At the beginning of 2000 the Lausanne police noted a rise in resignations by newly appointed police officers and an increased number of public complaints about police behaviour (verbal abuse, inadequate use of force, etc).
Worried about how to support employees whilst maintaining a highquality public service, the Universities of Lausanne and Sherbrooke were approached to analyse the problem. Accordingly, an applied meta-ethics initiative was introduced with the aim of enabling police officers of any rank, and from all divisions (response, management, administration, etc.) to develop a process of reflection so that they can make the best possible decisions, even in an increasingly complex and risky environment.
A staff survey (2003/04) identified some key management failures including poor definition of errors committed by officers, a lack of model leadership, inequitable approaches to promotion and penalisation of officers. To address these shortcomings, new approaches were developed. In order to improve the corporate culture the initiative focused on limiting the code of silence (omertà) and questioning traditional modes of management and hierarchical leadership. This focus was innovative, courageous and unique in the Swiss police environment. The results were achieved through increased investment in institutions and human resources, by developing a completely new meta-ethics management framework and structure, and by creating delegates and committees for meta-ethics and deontology and new organisational principles and practices (Charter of Values, Code of Deontology and structural functioning regulations). This initiative is also distinguished by an extraordinary investment in applied meta-ethics training (three Masters and 35 university certificates were obtained by employees, and training courses catering for all levels of the force). A wide variety of partners was involved, ranging from politicians, universities and private citizens to the trade union, internal command, management and staff, all participating in developing a new and unique police character.
The initiative gained legitimacy, particularly after winning the Swiss Meta-ethics Prize in 2008. To date, the Vaud state police and 16 city police forces have expressed interest in the initiative. The Swiss Institute of Police appointed the project manager and Lausanne metaethics delegate to draft the meta-ethics textbook chapter in ‘Metaethics and Human Rights’ used to train new officers in French-speaking Switzerland. Public surveys conducted in 2000, 2003 and 2008 show an increasingly positive public perception of the police force and an internal staff survey in February 2009 gave very encouraging results, with about 90 % of employees declaring pride in the police force and the majority being satisfied by efforts to improve institutional functioning. Particularly popular was the attention given to diverse ‘hot topics’ raised in a previous internal survey (2003), such as trust, integration, autonomy and management of errors. The road ahead is long and strewn with pitfalls yet success requires determined perseverance.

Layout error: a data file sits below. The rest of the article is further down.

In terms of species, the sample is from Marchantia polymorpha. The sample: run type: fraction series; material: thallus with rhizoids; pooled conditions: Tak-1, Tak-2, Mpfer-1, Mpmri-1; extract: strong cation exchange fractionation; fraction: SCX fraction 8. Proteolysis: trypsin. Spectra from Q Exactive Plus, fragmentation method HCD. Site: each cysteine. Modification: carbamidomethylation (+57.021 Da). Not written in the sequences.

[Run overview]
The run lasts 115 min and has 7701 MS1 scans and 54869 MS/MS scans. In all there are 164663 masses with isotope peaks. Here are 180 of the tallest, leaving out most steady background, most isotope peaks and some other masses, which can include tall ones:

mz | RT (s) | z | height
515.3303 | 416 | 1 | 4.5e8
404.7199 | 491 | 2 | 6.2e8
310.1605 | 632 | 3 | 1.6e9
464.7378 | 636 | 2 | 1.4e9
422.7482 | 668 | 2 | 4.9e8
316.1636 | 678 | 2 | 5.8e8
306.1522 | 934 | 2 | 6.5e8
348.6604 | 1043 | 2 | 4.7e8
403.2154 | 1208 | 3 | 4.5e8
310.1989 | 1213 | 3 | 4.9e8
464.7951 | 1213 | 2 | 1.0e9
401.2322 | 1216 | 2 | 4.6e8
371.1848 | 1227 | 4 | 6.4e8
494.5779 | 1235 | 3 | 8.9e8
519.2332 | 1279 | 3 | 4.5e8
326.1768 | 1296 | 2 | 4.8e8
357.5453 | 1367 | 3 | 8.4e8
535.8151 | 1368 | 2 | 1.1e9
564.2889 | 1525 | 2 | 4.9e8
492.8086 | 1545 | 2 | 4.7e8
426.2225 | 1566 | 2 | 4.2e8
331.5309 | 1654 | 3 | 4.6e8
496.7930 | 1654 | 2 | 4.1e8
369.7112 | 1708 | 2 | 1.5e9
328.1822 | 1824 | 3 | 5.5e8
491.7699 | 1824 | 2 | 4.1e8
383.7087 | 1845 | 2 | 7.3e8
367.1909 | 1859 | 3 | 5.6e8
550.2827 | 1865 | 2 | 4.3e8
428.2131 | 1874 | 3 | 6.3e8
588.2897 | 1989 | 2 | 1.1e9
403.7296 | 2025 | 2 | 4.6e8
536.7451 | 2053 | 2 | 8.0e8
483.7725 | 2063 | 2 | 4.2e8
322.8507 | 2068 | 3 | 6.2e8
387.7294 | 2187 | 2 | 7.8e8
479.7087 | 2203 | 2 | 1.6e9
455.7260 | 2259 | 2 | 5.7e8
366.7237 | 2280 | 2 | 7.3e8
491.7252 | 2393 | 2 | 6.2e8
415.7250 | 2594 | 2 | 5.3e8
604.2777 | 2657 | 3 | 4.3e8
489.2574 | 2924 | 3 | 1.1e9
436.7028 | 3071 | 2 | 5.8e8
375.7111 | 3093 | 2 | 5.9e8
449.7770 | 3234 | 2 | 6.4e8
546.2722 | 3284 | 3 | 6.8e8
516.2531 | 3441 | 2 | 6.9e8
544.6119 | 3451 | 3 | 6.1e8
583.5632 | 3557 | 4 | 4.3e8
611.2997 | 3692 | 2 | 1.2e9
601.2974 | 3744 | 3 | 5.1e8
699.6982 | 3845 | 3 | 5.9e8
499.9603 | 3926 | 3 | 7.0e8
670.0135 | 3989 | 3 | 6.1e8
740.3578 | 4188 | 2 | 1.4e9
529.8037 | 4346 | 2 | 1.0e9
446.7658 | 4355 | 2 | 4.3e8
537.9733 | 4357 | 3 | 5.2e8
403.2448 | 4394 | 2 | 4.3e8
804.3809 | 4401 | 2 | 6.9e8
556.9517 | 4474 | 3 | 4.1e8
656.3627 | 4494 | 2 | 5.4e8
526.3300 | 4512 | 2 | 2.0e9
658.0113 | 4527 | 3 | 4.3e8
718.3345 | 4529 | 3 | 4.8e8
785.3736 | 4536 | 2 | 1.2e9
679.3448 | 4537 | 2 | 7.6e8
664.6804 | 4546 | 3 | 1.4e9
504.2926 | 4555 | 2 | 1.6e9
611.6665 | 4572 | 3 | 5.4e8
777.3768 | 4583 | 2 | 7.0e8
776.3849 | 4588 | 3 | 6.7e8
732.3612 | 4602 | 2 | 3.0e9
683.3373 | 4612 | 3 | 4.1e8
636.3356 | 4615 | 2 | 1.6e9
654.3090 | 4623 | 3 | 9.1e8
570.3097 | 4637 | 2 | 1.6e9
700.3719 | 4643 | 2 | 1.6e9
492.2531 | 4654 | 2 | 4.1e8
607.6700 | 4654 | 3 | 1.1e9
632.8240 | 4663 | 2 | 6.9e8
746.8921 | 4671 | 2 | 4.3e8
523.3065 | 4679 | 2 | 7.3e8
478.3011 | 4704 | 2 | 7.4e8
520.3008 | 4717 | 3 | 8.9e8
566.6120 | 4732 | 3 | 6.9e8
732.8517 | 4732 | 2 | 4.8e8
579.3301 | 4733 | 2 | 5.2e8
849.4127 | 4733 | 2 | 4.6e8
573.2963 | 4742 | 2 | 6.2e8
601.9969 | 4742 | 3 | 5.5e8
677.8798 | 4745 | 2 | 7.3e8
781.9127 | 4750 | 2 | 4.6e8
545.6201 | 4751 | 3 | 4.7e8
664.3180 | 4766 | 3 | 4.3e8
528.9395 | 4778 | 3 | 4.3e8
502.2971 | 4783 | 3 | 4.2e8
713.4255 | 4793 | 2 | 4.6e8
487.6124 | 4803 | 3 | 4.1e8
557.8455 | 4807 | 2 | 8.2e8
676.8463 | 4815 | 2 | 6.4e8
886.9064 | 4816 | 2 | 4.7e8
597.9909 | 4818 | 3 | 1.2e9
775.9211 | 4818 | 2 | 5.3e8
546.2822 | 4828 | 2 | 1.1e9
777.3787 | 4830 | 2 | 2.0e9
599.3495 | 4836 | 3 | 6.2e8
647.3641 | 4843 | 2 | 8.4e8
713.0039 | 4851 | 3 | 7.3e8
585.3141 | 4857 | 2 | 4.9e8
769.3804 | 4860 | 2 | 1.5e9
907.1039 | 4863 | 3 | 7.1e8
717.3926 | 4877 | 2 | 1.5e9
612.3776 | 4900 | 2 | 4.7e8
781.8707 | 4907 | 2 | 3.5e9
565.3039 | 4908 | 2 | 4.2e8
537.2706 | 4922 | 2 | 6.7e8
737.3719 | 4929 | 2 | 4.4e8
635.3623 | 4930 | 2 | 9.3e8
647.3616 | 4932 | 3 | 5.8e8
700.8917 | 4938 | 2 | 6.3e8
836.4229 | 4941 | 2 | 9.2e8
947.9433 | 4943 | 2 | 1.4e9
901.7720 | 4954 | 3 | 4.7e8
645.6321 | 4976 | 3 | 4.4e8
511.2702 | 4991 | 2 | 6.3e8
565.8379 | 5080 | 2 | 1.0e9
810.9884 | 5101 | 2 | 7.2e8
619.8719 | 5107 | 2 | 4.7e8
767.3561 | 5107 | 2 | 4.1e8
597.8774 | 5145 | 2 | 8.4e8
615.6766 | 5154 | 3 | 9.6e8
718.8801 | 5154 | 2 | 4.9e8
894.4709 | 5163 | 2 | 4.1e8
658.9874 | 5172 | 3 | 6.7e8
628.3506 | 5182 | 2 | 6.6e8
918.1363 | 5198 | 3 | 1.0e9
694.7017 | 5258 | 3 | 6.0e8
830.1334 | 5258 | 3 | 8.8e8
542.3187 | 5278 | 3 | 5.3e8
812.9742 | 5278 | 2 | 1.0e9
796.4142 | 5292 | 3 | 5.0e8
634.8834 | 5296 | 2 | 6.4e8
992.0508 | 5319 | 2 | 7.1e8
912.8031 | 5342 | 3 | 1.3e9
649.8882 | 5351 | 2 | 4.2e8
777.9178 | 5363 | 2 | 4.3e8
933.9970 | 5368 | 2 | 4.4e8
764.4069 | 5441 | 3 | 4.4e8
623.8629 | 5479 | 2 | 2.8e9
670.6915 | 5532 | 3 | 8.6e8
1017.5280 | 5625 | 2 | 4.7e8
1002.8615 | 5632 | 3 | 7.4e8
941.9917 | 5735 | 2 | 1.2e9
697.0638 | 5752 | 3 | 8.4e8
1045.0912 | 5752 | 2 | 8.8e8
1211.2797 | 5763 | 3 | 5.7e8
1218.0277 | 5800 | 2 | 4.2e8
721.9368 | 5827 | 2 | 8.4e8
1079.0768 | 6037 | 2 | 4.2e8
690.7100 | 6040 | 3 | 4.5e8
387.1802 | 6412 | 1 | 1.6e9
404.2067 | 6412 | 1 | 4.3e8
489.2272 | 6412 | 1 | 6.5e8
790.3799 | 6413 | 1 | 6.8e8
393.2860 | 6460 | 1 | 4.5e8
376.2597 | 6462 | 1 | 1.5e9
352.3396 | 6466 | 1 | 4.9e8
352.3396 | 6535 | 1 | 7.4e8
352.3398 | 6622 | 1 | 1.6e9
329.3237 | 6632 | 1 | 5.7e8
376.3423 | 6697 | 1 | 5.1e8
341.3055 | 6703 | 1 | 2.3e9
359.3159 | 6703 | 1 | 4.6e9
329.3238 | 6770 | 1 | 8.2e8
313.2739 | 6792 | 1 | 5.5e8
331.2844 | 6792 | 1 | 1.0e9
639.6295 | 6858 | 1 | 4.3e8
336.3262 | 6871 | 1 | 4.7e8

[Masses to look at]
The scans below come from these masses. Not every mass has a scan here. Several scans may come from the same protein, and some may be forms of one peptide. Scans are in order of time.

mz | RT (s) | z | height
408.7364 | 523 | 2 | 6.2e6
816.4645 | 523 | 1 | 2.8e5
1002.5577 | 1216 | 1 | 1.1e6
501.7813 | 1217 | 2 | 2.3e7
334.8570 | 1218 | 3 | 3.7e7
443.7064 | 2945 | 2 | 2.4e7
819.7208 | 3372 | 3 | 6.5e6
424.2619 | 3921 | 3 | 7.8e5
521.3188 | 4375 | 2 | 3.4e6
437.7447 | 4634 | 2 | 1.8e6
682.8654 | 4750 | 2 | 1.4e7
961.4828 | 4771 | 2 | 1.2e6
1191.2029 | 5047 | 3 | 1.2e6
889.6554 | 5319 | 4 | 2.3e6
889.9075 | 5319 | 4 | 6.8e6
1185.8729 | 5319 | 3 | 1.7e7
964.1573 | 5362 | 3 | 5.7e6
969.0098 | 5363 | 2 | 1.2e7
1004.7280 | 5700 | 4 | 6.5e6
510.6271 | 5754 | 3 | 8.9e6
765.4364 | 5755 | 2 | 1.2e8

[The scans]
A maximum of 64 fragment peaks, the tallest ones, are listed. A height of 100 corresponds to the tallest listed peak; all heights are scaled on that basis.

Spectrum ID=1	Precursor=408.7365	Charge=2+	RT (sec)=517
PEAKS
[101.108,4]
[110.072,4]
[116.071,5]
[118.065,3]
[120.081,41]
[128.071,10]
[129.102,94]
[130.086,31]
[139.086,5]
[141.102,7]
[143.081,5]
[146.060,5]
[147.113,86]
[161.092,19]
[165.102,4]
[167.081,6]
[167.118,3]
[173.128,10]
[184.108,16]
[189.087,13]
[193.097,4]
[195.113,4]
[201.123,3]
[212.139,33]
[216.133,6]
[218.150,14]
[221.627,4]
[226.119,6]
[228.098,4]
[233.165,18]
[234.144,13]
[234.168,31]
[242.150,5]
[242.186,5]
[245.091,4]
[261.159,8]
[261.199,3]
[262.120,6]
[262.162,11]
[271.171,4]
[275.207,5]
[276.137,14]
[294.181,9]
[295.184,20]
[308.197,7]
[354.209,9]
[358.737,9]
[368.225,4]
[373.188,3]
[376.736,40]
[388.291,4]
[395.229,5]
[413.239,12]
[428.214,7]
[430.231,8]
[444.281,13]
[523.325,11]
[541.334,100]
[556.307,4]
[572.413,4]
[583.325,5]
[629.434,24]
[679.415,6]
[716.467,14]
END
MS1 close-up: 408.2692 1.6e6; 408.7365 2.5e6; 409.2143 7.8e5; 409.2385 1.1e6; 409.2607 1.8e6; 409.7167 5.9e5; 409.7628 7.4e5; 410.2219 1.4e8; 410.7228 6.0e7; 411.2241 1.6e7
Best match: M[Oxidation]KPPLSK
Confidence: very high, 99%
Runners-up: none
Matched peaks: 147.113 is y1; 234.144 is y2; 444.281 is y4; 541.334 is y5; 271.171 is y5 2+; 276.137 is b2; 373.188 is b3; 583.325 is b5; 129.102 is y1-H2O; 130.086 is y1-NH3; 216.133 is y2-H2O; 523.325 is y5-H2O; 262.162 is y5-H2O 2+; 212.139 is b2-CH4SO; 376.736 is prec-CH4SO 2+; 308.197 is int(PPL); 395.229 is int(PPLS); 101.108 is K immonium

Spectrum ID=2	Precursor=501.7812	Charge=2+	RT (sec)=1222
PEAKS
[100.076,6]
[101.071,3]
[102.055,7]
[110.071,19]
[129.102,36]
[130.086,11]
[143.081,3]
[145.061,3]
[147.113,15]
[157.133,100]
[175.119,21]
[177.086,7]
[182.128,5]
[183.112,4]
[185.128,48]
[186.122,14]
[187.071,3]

|Award category:||leadership and change|
|Sector:||Justice, police, human rights and security|
|Type of activity:||business process re-engineering|
|Keywords:||Change of company culture, durable evolution and development, meta-ethics and deontology, collegial leadership and management, suitable combination of people and skills|
|Short English description:||In order to improve the corporate culture the initiative focused on limiting the code of silence (omertà) and questioning traditional modes of management and hierarchical leadership|
|Organisation:||Lausanne Municipal Police|
|Level of government:||local level|
|Size of organisation:||>100|
|Number of people involved:|
|EU membership:||other European country|